Thursday, September 22, 2016

This Date in Rock Music History: September 23

1956:  Mickey Dolenz of the Monkees first appeared on television on Circus Boy on NBC-TV.

        16-year-old Canadian crooner with one of the early classics of the Rock Era...

1957:  "Diana" by Paul Anka took over at #1 on the R&B chart.
1960:  All four members who would become the Beatles backed Lu "Wally" Walters, bassist of Rory Storm & the Hurricanes to record the song "Summertime" in Hamburg, Germany.  John Lennon, Paul McCartney and George Harrison were already members of the Beatles while drummer Ringo Starr was a member of the Hurricanes.  Stuart Sutcliffe was with the group at the time but did not play on the recordings, nor did drummer Pete Best, who was not present in the studio.  (Note:  some websites falsely say members of the Beatles also recorded "Fever" and "September Song" on this date.  In reality, the members of the Hurricanes (including Starr), recorded the latter two songs, according to the website 'BeatlesBible'.)
1961:  Another famous date here as on September 23,1961, Stevie Wonder auditioned for Motown Records.
1961:  The Shadows' self-titled debut album was #1 on the U.K. Album chart.
1965:  The Walker Brothers owned the #1 U.K. song--"Make It Easy On Yourself".
1967:  The Mothers of Invention made their debut in the U.K. at the Royal Albert Hall in London.

                            The Box Tops reached the top with "The Letter"...

1967:  An example of what made 1967 one of the best years in the Rock Era--the progression of #1's from "Respect", "Groovin'", "Windy", "Light My Fire", "All You Need Is Love", "Ode To Billie Joe" and on this date, the Box Tops took over the coveted position with "The Letter".  That's heavy duty competition, something you always want to evaluate when looking at music.  All are members of The Top 500 Songs of the Rock Era*.  The Association had another clear winner as "Never My Love" jumped from 15-5 to enter the Top 10.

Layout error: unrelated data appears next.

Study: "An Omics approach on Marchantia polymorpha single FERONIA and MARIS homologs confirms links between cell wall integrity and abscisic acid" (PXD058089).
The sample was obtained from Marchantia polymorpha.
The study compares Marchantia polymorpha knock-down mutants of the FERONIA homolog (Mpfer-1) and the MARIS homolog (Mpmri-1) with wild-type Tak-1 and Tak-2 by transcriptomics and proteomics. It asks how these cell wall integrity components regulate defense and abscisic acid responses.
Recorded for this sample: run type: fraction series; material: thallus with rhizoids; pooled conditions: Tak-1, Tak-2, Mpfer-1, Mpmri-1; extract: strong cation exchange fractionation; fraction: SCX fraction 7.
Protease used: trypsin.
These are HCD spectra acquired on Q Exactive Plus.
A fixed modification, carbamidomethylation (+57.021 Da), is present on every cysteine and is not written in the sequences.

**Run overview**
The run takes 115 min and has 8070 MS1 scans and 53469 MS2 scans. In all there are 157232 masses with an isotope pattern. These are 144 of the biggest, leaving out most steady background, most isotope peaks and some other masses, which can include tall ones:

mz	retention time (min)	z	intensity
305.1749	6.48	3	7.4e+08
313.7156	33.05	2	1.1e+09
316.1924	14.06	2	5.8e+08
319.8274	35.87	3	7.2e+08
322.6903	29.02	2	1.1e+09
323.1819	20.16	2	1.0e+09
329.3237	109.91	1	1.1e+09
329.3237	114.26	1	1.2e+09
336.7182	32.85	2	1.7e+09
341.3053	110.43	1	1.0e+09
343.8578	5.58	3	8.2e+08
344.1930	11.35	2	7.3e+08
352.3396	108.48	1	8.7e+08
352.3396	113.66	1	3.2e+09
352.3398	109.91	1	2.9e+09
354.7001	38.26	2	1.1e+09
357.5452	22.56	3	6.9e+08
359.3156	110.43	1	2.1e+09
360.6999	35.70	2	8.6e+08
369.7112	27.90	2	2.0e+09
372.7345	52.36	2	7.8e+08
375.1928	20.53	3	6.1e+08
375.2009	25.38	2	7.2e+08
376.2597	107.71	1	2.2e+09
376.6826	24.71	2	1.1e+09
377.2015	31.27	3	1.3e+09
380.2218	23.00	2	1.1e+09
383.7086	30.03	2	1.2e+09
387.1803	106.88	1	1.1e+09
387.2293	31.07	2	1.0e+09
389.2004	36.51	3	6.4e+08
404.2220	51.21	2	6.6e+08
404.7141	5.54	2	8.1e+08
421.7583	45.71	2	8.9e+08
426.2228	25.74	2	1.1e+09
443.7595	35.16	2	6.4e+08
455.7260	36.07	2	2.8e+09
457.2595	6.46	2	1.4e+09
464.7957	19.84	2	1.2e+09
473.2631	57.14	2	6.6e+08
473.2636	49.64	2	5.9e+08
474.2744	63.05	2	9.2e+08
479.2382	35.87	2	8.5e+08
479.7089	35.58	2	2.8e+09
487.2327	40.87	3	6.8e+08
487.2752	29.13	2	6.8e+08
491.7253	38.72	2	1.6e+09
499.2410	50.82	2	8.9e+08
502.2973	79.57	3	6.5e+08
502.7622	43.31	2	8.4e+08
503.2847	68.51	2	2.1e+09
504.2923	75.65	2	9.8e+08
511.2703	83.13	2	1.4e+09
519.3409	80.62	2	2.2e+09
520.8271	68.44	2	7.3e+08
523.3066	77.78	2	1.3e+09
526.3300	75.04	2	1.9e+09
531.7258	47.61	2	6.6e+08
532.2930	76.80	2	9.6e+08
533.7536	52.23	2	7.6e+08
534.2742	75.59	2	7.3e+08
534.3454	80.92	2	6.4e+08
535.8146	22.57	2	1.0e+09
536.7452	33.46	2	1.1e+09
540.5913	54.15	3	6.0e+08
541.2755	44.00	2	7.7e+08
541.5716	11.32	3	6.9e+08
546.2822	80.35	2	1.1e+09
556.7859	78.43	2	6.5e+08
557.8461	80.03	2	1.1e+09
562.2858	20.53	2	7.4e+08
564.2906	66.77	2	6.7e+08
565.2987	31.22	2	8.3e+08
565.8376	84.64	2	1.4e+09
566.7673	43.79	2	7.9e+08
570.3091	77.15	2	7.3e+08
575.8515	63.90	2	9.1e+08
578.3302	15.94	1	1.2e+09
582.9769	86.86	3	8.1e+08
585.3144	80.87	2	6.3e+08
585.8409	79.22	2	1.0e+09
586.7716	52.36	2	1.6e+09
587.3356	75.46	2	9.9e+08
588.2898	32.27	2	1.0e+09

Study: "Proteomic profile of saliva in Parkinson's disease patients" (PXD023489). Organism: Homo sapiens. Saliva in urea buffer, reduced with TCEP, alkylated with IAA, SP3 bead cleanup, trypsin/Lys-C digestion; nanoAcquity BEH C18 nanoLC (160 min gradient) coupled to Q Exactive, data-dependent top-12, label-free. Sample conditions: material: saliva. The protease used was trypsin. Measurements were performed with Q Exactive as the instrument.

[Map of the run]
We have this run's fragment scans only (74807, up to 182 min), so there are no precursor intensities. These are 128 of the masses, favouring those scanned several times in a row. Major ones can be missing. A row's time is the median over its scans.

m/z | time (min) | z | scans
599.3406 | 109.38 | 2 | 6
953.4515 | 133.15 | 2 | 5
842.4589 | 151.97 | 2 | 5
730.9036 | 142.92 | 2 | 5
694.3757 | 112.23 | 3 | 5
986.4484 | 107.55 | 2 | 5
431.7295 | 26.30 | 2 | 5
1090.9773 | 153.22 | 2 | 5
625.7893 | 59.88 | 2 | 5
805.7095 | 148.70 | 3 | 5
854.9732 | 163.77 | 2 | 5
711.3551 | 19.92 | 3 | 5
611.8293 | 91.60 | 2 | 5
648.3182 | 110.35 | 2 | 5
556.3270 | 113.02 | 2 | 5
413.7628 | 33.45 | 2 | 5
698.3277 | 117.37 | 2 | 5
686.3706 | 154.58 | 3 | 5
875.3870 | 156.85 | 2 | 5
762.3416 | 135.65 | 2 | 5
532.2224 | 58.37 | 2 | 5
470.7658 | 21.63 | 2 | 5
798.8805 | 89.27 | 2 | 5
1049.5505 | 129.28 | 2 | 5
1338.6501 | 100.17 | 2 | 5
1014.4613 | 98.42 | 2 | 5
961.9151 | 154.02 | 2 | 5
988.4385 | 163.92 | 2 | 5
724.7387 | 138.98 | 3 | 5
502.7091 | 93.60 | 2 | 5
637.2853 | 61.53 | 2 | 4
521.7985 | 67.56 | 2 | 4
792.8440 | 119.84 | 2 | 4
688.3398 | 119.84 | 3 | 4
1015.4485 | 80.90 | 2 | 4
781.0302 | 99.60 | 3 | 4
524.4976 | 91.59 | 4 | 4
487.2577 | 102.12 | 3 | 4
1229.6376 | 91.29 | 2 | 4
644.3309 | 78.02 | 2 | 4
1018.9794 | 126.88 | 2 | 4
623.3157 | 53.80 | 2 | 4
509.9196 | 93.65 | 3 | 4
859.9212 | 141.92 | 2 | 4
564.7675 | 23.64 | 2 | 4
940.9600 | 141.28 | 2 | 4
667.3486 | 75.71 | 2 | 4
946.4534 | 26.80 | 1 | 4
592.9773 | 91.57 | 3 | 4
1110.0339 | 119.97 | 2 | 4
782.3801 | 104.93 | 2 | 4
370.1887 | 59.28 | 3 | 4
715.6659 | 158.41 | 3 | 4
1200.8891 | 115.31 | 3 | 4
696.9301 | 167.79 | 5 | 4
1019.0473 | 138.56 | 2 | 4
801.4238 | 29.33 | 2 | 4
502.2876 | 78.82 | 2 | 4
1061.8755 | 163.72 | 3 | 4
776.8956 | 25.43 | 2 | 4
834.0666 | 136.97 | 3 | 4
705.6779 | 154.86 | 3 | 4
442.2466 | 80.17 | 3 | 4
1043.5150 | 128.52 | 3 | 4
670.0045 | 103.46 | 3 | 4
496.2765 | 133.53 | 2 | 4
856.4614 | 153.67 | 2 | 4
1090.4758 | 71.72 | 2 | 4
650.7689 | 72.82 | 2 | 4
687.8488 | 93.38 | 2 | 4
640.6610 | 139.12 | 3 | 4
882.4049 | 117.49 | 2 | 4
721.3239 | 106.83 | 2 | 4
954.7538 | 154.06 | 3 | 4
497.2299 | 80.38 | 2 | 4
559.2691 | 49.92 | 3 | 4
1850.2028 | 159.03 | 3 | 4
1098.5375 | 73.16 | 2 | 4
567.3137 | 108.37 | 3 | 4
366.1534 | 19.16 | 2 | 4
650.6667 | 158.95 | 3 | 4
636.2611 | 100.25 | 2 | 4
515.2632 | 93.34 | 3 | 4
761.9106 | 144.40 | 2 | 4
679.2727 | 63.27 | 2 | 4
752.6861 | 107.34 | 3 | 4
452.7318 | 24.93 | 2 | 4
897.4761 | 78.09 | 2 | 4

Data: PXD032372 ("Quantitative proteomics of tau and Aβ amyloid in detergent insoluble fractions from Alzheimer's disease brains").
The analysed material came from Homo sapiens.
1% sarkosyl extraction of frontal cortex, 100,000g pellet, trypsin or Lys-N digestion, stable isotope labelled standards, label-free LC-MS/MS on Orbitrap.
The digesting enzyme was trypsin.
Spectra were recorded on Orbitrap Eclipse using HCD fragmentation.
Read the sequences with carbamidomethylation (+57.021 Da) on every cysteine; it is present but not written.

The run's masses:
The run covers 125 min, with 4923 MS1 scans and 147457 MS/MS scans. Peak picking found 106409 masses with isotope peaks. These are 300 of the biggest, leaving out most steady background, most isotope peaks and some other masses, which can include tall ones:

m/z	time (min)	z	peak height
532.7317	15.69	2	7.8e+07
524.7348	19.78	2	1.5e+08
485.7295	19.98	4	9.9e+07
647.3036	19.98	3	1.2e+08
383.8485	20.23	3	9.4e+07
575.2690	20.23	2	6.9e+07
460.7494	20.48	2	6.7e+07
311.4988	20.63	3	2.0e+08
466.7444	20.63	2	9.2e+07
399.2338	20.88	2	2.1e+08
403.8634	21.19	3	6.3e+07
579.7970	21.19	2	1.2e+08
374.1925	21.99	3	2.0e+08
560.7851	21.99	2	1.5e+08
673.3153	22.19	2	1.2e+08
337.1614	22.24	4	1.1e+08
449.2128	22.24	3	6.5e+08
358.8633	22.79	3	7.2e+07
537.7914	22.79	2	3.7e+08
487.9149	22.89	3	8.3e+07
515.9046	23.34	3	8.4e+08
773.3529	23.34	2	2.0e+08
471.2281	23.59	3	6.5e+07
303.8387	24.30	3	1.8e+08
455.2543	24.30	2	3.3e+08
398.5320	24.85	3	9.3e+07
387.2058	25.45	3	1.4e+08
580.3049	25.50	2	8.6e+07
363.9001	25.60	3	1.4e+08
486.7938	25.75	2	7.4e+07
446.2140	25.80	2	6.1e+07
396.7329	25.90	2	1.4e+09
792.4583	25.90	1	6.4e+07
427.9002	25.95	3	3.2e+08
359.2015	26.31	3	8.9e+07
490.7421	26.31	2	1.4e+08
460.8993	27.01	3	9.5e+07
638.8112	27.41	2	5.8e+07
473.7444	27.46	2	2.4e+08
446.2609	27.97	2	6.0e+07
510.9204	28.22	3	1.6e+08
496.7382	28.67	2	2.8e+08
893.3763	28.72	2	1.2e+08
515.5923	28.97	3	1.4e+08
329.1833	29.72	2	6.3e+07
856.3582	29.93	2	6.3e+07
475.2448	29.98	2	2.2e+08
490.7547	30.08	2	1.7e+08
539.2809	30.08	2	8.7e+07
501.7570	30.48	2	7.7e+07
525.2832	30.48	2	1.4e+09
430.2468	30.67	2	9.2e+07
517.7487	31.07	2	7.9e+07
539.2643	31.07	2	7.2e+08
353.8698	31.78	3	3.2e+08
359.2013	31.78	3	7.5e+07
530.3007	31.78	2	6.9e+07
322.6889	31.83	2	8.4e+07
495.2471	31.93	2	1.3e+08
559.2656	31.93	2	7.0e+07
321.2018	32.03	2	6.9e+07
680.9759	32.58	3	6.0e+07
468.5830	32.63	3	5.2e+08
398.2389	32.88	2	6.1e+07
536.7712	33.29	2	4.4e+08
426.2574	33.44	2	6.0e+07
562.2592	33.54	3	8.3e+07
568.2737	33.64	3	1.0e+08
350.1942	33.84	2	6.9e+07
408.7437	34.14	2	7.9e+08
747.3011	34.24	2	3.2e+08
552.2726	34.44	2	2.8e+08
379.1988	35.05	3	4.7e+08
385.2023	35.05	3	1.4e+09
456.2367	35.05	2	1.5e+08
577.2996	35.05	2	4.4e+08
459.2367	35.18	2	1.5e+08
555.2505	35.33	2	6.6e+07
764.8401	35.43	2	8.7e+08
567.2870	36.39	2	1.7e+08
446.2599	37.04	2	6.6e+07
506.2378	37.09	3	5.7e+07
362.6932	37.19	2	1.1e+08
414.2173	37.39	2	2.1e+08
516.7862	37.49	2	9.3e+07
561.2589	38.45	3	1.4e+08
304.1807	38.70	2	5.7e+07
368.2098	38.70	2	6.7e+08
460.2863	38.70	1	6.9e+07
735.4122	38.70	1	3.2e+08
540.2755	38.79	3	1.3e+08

1967:  The album Sgt. Pepper's Lonely Hearts Club Band by the Beatles had been out 14 weeks with 13 of those at #1.  Even the Doors' solid debut could not topple it.  Flowers from the Rolling Stones was #3.

1968:  Steppenwolf released the single "Magic Carpet Ride".
1970:  Mick Jagger met Bianca Rose Perez Moreno de Macias after a Rolling Stones concert at the Paris Olympia.  The two would later marry.
1972:  Helen Reddy was beginning to roar as "I Am Woman" moved from 87 to 65.

1972:  Country star Mac Davis crossed over to #1 with "Baby Don't Get Hooked On Me".  Three Dog Night slipped with "Black & White" while Chicago was up to 3 with "Saturday In The Park".  The O'Jays had song #4--"Back Stabbers" while the classic "Alone Again (Naturally)" from Gilbert O'Sullivan was still at #5.  The rest of a solid Top 10:  "Ben", the first big solo hit for Michael Jackson, moved from 13-6 on this date, Main Ingredient was up strongly (16-7) with "Everybody Plays The Fool", Elton John edged up with "Honky Cat", the Raspberries entered the list with "Go All The Way" and Gary Glitter tumbled with "Rock and Roll Part 2".

1974:  John Lennon released the single "Whatever Gets You Through The Night" in the United States on Apple Records.  It would be released in the U.K. on October 4.
1974:  Robbie McIntosh, drummer of the Average White Band, died of drugs in Los Angeles at the age of 24.
1977:  Steely Dan released the best album of their career--Aja.
1978:  Sonny Bono made an appearance on the popular ABC-TV show Fantasy Island.
1978:  Chris Rea remained at #1 on the Easy Listening chart for a third week with "Fool (If You Think It's Over)".

1978:  Earth, Wind & Fire rose to #1 on the R&B chart with their remake of the Beatles' hit "Got To Get You Into My Life".
1978:  Donna Summer was on the move with her remake of the Richard Harris song  "MacArthur Park", up from 75 to 50.